The northern and western aspects of Niseko Annupuri are enigmas. They bear the full brunt of prevailing winter storms, and yet if one chooses their location right, the powder can be as deep and soft as anywhere on the mountain. One such spot is the Kita-shamen, so it had long been on our radar to check out. With a forecast of blue skies and scattered snow showers – the best forecast for Niseko I’d seen in a few weeks – it seemed like today was the day for it.

A merry group of six set off from the Annupuri gondola lower station. Still in the throes of a global pandemic, the line for the lift was civilized, unlike when Japan’s borders were open to the world.

If you’re lucky enough to be reading this whilst in Japan in the future when borders are open, I feel for the fact that you’ll also be waiting in line much longer than we did on this particular day.

We were headed for Gate 2, in order to exit the ski area and head for the summit of Niseko Annupuri. It was the first time any of us had hiked to the summit from Gate 2. There was some cursory discussion about whether to put skins on, strap skis to backpacks, or just sling skis over shoulders and boot it. We sort of decided to just boot it. At the last minute, I re-checked the map and decided it was far enough to warrant an extra few seconds strapping my skis to my pack. The others just slung skis over shoulders.

Not too far into the bootpack, we were starting to punch through to the vegetation below. This ridgeline clearly sees a lot of wind. While moderately wind-packed, the snow cover was miserly. I stopped to put my skins on, wondering if the time lost to doing so would indeed be made up for in the easier climbing.

Skins made the going much easier, however, and I even soon caught up to Matt, our man way out front. I gained the small false peak and got my first glimpse of the Hirafu hordes climbing up to the peak from Gate 3.

“That is nothing,” said Simon to me afterwards. “Before the pandemic it was pure bedlam!”

In contrast to the relative warm sunshine of the southeast side of the mountain, at the summit, it was blowing a gale. Visibility was less than ideal for our descent onto the north face. We all kitted up for the descent a little apprehensive of what we were getting ourselves into.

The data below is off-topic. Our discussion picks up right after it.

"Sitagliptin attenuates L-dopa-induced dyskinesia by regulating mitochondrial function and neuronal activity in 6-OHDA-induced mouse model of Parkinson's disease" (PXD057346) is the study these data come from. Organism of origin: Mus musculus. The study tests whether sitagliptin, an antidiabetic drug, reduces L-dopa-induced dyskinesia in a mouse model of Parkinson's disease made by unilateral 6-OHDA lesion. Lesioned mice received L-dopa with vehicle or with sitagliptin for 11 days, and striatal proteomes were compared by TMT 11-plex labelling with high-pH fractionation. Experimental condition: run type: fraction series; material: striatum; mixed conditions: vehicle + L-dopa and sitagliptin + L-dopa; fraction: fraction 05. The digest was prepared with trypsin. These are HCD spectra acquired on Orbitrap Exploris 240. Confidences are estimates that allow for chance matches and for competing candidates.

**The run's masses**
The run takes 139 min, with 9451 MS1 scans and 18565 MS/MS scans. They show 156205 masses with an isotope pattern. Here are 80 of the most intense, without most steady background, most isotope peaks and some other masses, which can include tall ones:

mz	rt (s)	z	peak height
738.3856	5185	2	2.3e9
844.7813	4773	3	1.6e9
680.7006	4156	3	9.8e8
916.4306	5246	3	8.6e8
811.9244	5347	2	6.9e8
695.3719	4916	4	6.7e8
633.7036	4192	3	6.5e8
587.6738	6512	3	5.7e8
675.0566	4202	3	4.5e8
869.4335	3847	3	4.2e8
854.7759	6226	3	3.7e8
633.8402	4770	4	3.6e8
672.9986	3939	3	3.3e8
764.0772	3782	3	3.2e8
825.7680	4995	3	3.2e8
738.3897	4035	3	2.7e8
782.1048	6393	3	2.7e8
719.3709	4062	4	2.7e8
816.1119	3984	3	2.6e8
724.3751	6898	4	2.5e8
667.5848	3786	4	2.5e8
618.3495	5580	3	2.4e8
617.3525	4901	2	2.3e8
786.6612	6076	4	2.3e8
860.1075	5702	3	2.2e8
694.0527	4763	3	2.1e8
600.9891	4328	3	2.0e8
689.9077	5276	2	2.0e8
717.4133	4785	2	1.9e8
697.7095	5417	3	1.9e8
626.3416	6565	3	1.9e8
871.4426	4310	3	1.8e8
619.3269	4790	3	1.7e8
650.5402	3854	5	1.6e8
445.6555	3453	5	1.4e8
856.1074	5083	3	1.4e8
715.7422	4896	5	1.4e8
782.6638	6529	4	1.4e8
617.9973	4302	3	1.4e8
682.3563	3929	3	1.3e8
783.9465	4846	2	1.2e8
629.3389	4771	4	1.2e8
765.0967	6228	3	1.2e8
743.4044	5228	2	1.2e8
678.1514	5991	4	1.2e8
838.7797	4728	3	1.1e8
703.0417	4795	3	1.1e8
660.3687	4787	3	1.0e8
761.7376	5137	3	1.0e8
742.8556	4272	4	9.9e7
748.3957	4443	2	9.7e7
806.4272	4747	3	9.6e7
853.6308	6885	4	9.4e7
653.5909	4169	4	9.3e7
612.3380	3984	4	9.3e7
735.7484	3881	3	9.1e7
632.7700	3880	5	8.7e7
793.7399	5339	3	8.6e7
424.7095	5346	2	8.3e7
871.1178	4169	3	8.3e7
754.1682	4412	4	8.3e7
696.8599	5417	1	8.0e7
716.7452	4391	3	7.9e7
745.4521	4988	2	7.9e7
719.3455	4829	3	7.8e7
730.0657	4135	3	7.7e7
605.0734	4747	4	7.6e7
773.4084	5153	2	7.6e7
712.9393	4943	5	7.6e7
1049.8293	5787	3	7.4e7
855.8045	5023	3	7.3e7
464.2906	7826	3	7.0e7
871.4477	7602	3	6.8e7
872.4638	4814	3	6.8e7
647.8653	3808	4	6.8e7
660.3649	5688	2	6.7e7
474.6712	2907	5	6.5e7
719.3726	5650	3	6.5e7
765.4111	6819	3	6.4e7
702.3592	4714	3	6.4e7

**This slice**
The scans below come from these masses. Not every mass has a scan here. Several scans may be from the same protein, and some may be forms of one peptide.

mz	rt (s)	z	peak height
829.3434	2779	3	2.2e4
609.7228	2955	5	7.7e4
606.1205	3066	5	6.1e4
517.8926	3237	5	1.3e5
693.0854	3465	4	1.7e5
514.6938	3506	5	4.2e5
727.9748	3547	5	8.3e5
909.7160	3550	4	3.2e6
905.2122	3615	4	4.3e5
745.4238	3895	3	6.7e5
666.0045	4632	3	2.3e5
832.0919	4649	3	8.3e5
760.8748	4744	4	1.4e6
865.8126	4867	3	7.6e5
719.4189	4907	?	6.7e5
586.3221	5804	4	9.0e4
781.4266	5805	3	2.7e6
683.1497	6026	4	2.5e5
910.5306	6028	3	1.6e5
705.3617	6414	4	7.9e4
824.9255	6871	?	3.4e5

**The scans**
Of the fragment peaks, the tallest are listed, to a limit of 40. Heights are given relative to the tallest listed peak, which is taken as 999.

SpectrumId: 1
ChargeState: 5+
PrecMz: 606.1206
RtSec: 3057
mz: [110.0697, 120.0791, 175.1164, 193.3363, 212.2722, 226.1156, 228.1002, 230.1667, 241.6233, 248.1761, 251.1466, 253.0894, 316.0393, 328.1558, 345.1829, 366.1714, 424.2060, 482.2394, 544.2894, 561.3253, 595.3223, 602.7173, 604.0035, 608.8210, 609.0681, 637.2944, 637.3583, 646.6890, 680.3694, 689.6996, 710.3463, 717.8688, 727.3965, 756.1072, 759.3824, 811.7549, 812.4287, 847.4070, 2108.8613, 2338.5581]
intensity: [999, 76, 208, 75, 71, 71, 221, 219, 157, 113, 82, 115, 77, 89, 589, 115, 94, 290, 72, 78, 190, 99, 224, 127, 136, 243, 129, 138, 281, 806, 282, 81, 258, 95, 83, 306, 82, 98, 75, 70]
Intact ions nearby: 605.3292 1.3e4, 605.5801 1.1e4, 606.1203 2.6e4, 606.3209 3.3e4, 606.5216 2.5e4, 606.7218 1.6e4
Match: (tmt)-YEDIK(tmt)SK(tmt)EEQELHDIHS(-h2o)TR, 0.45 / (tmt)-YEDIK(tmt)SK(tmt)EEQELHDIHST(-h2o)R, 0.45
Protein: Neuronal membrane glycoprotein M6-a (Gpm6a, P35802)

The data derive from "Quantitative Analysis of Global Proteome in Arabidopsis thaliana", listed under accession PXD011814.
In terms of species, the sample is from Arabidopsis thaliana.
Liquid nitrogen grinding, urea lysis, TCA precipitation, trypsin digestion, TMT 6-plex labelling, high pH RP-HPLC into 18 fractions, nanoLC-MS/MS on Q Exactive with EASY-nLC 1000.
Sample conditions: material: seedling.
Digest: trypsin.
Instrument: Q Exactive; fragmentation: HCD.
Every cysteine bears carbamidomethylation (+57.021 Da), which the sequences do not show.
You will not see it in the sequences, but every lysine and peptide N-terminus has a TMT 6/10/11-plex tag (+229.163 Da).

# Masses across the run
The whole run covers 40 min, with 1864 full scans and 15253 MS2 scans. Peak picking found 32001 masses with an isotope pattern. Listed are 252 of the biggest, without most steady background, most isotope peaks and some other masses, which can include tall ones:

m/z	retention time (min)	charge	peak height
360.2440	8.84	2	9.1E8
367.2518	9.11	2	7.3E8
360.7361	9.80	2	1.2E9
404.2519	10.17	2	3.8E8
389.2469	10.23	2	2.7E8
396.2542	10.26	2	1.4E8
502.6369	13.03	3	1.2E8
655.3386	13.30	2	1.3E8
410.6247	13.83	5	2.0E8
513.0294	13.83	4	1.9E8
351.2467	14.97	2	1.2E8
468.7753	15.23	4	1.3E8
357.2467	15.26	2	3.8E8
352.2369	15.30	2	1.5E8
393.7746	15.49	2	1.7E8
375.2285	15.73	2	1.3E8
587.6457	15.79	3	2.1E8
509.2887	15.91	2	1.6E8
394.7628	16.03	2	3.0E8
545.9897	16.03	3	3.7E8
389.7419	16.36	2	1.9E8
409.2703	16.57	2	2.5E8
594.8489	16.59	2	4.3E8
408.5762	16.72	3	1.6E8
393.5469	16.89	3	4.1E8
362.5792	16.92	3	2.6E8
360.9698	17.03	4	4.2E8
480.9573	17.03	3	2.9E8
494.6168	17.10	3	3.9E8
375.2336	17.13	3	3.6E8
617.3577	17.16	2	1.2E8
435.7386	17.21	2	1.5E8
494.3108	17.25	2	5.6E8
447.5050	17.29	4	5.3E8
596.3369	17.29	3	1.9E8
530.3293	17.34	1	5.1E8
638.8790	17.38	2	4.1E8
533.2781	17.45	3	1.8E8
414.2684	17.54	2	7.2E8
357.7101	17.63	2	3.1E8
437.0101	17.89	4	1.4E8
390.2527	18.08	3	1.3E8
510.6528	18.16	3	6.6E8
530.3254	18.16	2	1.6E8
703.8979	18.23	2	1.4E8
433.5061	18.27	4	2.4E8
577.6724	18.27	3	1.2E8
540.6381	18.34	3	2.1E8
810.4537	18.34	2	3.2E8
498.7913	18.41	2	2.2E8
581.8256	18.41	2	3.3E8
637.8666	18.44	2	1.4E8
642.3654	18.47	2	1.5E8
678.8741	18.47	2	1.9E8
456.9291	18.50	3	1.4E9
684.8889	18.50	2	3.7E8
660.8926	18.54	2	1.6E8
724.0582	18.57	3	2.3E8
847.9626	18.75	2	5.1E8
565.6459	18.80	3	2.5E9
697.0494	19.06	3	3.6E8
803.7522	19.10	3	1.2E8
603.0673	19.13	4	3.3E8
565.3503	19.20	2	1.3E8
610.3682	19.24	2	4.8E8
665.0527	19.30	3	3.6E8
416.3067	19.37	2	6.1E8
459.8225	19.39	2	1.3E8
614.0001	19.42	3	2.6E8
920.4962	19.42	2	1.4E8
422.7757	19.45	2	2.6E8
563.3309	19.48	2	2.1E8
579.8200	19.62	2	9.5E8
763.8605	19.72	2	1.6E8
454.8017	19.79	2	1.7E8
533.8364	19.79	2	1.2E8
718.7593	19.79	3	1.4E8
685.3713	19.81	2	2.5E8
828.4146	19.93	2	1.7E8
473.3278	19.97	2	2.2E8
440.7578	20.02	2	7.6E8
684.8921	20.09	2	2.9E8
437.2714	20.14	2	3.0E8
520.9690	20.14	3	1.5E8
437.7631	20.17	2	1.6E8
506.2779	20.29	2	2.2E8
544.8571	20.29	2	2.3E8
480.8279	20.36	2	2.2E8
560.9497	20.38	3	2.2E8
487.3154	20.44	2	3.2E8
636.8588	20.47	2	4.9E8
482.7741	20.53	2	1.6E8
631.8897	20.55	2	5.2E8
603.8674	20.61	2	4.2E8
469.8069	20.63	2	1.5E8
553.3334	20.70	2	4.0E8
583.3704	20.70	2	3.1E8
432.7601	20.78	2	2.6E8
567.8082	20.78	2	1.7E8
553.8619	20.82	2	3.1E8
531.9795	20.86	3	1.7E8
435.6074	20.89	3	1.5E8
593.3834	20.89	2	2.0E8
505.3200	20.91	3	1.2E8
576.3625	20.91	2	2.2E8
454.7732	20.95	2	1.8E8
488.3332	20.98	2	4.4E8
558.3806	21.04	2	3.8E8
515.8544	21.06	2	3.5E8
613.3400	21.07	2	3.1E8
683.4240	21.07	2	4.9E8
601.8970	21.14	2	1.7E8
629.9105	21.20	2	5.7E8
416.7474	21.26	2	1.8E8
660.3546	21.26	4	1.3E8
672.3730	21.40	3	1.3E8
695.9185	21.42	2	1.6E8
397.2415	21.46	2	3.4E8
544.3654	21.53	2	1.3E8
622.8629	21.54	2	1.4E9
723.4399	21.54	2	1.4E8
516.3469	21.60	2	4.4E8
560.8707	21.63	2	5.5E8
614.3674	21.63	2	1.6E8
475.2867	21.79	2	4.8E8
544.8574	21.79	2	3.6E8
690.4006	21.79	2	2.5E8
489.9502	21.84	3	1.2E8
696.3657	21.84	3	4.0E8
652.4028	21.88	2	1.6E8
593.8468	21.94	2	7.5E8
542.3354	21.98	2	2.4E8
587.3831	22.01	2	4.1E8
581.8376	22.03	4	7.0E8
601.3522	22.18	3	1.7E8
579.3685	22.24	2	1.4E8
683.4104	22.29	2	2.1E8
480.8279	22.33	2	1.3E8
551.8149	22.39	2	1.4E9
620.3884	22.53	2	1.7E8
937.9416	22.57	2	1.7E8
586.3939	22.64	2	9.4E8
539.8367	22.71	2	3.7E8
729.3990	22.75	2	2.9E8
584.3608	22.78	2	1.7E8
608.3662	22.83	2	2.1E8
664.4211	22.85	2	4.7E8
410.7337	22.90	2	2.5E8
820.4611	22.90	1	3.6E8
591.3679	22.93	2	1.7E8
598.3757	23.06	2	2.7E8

Just as we were getting ready to launch ourselves off the scoured summit edge next to the summit shelter, the clouds cleared. This allowed us to see the perfect launching pad on the short western summit ridge heading away from the shelter. It was clearly going to be powder turns the whole way. Suddenly things seemed much brighter.

A number of people had already skied the slope before us, but overall we all had untracked lines. Pure heaven.

We all regrouped near the wooded bottom of the slope, and carried on the remaining few hundred meters to Route 58. A solid skin track was already set along the road, making things almost too easy.

And now it was a bluebird day.

The temptation to ski Iwaonupuri was strong. There was, after all, a nicely set skin track most of the way to the summit. But, we had other plans. We were keen to lap the Goshiki Bowl above Goshiki Onsen.

Suffice it to say that plan worked out nicely, despite the weather that rapidly deteriorated after our Goshiki Bowl of powder (Goshiki Bowl route overview coming soon).

With the weather fast deteriorating, and certainly no time for a soak in the hot pools, we made our mad dash for the Mikaeri Bowl and final descent back to Annupuri ski area. The only redeeming factor of that return was that we had a tailwind.

I dearly wanted to take photos of that descent, but the conditions just weren’t having it. As we descended to the racetrack back to Annupuri, I saw shooting cracks extend beyond my ski tips. Wind slab was forming fast. We spent no time savouring the slope. We just went for it.

The gully and well-used racetrack spat us out as promised at the base of Annupuri ski area. We re-grouped and congratulated each other on an eventful, enjoyable adventure out back in Niseko.

Comments | Queries | Reports

Done this route to Niseko Annupuri, or others nearby? Thinking of doing it? Please post any feedback, reports, or queries here. Thanks!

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Niseko Annupuri Kita-shamen to Goshiki Onsen Loop Difficulty Rating

Category

Grade

Points

Strenuousness

Vertical Gain

D

25

Time ascending

D

0

Technicality

Altitude

A

10

Hazards

C

6

Navigation

B

12

Totals

53/100

GRADES range from A (very difficult) to D (easy). Hazards include exposure to avalanche and fall risk. More details here. Rating rubric adapted from Hokkaido Yukiyama Guidebook 北海道雪山ガイド.